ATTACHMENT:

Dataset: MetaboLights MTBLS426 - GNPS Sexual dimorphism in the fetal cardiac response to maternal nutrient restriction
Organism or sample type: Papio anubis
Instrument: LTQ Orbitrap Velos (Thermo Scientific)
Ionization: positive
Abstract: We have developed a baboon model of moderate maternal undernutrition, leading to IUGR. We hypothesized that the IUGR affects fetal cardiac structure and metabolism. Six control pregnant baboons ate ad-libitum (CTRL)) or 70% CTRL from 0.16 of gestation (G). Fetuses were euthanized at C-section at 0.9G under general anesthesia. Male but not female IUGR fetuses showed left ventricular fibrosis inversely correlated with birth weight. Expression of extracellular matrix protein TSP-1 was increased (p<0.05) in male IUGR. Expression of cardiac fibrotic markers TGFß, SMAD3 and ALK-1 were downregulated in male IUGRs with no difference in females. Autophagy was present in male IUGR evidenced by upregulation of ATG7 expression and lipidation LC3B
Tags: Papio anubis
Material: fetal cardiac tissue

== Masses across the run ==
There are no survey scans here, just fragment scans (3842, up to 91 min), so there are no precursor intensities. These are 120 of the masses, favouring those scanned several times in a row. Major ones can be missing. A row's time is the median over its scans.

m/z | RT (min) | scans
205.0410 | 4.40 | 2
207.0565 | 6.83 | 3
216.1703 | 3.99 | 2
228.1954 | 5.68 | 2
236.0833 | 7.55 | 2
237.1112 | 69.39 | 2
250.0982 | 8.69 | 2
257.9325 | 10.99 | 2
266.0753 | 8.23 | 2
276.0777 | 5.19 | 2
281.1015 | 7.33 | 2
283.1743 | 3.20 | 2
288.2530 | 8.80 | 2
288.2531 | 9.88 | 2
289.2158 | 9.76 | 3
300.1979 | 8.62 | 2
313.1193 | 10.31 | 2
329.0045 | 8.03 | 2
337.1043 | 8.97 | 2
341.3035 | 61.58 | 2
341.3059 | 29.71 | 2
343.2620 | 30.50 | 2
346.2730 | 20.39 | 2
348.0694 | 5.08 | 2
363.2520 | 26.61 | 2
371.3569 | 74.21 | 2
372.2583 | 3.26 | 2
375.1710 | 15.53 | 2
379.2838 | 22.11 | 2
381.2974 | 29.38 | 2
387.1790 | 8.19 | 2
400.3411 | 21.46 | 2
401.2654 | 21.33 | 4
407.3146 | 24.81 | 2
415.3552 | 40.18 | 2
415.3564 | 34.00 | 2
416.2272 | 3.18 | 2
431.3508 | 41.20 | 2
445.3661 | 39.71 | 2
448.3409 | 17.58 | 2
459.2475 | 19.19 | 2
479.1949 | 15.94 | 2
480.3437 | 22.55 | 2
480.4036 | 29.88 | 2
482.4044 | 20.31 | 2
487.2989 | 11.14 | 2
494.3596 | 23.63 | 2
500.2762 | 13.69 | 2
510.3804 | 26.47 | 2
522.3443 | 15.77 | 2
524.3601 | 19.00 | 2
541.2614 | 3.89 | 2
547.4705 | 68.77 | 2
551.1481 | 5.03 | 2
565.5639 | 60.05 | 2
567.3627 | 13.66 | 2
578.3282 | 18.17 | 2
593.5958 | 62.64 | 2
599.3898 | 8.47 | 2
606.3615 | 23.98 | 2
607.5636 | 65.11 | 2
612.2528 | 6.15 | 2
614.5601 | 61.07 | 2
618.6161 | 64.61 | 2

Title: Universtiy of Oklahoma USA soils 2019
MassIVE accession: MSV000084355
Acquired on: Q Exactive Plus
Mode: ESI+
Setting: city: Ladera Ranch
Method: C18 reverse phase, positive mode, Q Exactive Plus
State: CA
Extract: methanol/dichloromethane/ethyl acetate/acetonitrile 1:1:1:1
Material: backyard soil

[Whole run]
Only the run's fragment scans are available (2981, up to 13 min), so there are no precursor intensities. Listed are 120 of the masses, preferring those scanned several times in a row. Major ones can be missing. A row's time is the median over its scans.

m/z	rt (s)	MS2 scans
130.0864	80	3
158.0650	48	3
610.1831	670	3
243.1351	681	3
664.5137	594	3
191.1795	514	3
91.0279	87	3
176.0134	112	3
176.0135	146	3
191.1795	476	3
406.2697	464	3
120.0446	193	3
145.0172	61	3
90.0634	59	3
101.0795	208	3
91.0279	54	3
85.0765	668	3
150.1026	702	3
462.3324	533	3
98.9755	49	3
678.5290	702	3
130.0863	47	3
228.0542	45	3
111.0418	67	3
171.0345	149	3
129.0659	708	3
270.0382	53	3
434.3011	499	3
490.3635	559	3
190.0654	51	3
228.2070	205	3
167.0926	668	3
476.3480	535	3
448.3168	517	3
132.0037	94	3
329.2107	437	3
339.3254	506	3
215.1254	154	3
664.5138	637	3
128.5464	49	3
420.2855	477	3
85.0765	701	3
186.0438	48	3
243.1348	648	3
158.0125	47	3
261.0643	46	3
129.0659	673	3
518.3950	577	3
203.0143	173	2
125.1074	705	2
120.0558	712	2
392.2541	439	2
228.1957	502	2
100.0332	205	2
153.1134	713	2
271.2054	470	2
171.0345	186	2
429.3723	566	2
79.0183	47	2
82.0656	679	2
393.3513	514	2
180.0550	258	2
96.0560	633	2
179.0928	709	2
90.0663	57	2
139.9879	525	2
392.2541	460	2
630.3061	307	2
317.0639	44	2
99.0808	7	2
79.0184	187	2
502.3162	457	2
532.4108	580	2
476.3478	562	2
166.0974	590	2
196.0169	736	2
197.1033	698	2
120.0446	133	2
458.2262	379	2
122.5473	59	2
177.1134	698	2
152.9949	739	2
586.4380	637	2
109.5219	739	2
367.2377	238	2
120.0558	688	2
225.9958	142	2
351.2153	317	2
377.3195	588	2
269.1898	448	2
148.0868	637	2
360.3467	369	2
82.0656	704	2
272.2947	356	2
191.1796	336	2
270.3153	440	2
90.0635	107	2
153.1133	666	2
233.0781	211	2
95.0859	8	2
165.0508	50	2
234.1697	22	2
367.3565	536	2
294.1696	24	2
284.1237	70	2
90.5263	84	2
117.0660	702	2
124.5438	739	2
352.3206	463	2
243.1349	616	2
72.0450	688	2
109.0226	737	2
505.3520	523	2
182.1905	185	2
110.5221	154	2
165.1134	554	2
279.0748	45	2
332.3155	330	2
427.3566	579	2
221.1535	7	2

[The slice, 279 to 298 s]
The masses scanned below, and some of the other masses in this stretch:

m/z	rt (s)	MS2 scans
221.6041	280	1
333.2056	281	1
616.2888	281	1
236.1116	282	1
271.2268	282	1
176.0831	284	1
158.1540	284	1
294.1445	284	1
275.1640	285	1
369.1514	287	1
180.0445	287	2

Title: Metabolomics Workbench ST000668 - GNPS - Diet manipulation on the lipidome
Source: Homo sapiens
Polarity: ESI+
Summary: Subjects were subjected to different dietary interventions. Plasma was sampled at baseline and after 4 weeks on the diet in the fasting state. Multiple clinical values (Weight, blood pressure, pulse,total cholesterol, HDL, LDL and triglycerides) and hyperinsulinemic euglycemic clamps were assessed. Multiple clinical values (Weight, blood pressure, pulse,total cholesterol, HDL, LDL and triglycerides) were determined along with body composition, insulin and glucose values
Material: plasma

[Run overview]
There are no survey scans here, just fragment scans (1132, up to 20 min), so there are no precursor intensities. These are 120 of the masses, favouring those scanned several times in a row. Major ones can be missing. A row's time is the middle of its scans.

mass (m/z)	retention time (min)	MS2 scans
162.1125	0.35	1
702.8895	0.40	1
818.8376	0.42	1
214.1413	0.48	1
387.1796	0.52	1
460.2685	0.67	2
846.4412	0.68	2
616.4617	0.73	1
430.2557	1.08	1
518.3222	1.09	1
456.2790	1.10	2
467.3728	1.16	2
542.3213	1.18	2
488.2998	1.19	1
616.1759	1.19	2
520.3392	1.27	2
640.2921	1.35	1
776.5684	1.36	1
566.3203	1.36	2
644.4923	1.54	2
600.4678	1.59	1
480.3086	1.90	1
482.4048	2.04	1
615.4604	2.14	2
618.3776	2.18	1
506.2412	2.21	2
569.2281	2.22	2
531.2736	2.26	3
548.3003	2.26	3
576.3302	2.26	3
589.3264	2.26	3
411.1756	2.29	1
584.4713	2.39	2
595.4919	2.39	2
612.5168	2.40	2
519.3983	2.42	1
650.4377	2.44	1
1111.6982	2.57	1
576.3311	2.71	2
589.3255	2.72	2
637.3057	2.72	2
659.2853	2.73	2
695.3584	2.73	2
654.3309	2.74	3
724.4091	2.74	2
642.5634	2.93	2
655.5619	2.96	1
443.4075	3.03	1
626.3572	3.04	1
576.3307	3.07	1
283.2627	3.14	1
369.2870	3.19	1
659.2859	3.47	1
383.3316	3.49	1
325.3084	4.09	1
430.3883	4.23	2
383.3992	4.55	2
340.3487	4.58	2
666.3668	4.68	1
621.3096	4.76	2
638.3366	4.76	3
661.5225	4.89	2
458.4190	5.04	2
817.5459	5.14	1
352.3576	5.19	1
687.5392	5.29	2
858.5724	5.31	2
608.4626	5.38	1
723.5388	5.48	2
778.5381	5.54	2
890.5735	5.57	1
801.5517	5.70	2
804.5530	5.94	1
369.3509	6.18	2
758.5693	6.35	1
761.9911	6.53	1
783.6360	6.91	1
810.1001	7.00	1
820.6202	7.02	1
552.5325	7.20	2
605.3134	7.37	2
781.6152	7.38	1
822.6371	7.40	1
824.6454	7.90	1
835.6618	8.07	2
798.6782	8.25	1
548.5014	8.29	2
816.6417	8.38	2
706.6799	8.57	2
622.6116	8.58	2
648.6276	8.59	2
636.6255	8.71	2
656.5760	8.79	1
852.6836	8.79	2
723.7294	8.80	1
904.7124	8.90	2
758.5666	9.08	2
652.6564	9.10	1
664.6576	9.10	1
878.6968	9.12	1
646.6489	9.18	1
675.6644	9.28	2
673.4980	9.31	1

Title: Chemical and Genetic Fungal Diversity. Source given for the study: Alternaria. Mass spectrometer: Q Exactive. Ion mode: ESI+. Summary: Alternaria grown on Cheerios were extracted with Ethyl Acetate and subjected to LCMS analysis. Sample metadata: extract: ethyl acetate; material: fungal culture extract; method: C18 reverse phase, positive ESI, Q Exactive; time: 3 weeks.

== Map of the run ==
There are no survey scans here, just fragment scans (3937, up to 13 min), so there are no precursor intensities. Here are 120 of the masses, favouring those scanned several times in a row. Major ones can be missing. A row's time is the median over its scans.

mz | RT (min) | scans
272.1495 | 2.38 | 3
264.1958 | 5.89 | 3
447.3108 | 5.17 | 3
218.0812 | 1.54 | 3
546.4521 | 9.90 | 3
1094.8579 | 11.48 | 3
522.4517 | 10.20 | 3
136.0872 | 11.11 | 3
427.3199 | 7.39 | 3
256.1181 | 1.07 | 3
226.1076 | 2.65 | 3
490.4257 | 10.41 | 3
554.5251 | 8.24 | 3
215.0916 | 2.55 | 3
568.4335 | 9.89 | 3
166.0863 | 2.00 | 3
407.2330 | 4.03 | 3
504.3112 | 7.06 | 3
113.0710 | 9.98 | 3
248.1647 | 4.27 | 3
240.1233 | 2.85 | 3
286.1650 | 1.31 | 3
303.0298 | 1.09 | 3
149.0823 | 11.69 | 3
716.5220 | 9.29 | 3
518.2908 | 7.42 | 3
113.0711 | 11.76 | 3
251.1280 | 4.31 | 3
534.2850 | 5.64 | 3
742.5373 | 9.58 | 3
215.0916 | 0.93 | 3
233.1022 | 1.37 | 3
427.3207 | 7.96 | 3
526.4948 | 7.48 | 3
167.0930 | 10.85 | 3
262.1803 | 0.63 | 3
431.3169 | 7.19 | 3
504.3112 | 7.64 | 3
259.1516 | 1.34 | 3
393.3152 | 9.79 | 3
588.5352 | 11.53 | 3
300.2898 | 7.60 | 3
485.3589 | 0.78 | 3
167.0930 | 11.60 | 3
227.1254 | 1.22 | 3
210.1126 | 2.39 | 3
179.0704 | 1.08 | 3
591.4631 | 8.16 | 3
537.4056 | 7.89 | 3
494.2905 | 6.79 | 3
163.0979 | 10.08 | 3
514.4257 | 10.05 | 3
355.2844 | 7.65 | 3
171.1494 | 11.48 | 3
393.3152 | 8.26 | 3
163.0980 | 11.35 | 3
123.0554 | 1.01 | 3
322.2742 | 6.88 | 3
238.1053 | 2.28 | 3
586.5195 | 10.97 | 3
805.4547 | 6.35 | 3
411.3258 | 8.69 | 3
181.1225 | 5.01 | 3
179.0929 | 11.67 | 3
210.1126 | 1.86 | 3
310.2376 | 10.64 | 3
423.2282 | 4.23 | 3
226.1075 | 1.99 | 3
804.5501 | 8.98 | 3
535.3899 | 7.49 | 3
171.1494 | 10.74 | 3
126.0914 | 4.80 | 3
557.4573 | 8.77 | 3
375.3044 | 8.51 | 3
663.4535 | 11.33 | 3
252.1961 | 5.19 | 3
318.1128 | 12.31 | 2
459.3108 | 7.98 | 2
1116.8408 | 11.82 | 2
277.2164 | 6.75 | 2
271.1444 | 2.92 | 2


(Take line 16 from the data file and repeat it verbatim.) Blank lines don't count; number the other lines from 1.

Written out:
237.1112 | 69.39 | 2